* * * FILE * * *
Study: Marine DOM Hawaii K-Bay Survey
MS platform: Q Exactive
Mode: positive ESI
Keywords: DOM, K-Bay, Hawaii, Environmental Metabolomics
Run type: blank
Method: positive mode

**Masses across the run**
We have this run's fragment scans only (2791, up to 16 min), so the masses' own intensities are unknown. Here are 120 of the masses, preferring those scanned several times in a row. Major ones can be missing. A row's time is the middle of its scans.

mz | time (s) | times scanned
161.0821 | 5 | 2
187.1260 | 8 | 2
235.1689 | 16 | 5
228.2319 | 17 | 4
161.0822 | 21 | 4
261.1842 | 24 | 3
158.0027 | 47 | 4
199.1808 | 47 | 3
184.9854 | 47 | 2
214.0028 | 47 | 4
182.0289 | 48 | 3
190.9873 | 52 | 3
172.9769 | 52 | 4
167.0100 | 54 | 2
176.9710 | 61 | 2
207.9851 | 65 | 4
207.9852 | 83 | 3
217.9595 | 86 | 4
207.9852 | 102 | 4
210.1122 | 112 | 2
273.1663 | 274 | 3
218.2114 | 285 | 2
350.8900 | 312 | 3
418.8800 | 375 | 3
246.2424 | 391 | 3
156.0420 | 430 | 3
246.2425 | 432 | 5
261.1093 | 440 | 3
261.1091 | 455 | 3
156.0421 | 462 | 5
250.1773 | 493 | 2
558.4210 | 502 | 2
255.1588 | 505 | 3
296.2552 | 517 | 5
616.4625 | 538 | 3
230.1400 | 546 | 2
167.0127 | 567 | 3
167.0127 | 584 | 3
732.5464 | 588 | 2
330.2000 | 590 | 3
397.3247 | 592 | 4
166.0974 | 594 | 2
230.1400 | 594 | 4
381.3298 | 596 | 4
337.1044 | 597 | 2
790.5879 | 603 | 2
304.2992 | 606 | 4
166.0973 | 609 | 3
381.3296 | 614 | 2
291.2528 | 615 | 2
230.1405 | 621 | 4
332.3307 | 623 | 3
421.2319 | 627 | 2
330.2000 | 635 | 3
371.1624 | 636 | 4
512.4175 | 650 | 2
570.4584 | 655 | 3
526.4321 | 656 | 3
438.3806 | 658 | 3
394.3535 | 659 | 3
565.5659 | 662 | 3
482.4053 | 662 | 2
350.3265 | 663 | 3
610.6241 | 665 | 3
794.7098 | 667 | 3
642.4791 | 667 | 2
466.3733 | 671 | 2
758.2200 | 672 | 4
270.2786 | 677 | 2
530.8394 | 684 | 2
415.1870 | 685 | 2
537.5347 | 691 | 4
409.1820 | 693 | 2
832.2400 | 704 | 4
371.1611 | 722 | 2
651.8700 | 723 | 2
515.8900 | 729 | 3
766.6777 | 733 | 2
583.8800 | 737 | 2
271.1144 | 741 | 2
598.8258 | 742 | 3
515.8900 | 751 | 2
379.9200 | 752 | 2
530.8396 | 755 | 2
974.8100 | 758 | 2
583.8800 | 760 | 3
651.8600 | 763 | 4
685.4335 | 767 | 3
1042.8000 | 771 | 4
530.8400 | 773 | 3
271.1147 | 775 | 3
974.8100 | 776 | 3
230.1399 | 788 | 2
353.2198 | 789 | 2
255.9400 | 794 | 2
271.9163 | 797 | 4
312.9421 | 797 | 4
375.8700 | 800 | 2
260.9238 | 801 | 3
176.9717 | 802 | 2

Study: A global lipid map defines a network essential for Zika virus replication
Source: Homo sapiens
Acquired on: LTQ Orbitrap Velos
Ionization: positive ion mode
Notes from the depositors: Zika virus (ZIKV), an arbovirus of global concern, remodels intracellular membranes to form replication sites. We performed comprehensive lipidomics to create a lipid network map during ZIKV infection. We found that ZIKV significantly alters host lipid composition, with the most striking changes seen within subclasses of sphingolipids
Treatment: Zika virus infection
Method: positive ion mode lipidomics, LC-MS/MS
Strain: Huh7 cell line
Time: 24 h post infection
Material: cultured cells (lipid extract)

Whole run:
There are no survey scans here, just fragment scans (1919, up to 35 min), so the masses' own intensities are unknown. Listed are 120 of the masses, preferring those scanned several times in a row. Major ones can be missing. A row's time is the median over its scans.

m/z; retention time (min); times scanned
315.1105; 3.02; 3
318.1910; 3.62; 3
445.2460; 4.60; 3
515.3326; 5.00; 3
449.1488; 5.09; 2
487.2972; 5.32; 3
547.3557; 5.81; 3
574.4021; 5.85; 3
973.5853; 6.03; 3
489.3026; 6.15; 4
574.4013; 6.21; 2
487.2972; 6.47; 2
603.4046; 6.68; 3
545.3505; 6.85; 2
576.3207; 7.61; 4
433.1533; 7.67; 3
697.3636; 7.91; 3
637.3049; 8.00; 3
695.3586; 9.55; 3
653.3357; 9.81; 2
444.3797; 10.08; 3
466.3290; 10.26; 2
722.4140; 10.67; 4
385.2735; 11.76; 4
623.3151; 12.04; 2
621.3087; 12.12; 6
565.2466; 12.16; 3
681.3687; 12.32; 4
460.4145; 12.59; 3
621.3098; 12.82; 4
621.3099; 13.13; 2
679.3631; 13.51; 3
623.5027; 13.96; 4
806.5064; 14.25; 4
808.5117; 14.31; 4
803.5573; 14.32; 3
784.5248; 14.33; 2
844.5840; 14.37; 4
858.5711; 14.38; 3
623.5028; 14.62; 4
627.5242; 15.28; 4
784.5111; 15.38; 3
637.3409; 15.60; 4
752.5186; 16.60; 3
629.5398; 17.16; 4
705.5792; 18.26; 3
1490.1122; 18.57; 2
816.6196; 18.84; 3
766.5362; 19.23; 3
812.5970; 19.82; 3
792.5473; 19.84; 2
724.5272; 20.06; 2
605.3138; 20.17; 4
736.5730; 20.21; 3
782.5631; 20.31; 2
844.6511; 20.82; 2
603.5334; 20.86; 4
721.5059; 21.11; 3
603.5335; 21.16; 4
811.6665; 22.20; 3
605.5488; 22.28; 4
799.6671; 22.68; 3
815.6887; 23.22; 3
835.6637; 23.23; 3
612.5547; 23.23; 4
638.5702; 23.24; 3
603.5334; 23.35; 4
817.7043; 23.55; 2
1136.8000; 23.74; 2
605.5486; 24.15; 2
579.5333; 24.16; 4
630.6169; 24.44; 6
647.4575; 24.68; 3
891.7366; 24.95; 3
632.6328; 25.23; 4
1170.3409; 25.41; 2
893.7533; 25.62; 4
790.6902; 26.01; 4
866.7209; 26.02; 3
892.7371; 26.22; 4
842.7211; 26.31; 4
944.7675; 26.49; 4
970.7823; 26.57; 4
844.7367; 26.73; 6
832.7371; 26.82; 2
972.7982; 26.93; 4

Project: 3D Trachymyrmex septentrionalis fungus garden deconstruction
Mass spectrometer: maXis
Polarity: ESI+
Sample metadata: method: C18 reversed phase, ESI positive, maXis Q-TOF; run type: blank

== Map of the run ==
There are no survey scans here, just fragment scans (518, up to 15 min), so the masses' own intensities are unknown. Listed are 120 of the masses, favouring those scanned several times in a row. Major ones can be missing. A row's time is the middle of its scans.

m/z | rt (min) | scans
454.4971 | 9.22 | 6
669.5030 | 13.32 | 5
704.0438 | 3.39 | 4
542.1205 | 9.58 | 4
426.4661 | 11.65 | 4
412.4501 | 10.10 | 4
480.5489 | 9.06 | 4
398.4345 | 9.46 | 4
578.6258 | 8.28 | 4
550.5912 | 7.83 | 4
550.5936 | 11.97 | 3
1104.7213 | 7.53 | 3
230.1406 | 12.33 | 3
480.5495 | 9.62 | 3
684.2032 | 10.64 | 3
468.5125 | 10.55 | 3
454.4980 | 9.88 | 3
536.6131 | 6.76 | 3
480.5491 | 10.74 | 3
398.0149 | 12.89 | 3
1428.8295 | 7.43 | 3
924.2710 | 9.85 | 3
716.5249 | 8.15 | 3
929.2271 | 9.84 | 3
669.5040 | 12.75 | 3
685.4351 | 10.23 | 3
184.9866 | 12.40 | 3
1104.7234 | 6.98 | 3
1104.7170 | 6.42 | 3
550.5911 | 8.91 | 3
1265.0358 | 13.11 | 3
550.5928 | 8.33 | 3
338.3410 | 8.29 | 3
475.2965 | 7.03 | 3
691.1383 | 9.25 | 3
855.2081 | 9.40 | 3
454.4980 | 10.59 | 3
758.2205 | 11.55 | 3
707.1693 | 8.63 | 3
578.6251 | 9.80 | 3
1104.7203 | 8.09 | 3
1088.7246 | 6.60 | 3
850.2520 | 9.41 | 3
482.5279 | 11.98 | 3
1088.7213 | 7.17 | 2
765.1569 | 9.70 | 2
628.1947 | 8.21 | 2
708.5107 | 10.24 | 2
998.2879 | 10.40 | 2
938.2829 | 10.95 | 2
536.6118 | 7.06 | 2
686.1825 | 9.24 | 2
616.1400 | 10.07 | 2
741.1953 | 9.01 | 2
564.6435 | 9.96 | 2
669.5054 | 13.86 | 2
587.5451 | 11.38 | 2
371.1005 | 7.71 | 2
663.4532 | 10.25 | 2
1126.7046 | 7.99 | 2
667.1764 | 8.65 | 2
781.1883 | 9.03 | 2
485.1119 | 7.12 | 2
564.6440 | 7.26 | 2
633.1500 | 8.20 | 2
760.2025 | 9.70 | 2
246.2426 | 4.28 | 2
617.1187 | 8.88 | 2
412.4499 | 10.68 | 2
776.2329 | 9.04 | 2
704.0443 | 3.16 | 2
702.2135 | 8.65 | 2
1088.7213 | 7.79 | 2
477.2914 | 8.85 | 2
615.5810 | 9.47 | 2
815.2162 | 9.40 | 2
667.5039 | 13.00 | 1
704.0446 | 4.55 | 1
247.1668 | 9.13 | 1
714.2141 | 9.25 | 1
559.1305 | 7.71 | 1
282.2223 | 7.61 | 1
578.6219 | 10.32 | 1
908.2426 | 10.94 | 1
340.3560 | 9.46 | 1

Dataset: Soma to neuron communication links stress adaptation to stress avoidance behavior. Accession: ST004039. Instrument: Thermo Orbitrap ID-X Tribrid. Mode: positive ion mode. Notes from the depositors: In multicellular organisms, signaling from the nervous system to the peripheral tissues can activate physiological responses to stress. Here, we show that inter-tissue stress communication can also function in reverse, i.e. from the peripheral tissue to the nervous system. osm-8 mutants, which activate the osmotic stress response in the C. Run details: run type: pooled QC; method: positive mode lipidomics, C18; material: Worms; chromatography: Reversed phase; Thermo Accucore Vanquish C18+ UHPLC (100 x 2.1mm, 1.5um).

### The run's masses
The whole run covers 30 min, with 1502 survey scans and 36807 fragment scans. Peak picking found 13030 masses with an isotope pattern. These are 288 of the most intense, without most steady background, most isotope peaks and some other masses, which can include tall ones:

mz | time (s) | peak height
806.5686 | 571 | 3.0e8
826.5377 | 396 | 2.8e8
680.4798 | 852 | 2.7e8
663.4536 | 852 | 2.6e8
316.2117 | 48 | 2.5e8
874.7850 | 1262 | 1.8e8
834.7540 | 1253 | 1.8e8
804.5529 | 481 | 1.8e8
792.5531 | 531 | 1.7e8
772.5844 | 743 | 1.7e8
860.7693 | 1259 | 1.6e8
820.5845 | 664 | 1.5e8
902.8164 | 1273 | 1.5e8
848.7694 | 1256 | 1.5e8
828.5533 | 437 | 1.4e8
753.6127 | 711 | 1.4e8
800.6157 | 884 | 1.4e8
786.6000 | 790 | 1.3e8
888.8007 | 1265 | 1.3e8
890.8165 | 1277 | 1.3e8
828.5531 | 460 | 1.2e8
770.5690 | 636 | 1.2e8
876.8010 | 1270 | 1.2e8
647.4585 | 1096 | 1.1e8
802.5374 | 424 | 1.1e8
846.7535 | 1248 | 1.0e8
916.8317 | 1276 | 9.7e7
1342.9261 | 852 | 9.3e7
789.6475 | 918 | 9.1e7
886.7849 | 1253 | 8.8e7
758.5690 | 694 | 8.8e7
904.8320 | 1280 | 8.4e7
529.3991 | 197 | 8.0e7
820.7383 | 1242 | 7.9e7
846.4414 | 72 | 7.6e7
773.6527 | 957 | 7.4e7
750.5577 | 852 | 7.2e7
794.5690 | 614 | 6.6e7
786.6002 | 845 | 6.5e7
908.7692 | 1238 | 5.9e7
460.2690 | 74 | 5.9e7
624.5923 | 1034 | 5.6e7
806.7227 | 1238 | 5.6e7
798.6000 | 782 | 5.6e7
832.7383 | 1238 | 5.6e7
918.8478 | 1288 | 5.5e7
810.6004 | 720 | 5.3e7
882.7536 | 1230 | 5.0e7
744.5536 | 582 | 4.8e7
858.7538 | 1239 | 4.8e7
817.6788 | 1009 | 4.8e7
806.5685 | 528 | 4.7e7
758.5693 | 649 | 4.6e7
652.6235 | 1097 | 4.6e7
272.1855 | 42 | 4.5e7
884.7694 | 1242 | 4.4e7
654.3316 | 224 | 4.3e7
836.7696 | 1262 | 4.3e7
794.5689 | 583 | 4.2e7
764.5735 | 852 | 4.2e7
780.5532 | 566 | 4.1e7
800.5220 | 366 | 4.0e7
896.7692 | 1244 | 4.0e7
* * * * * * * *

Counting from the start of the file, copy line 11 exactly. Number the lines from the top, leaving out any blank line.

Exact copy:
187.1260 | 8 | 2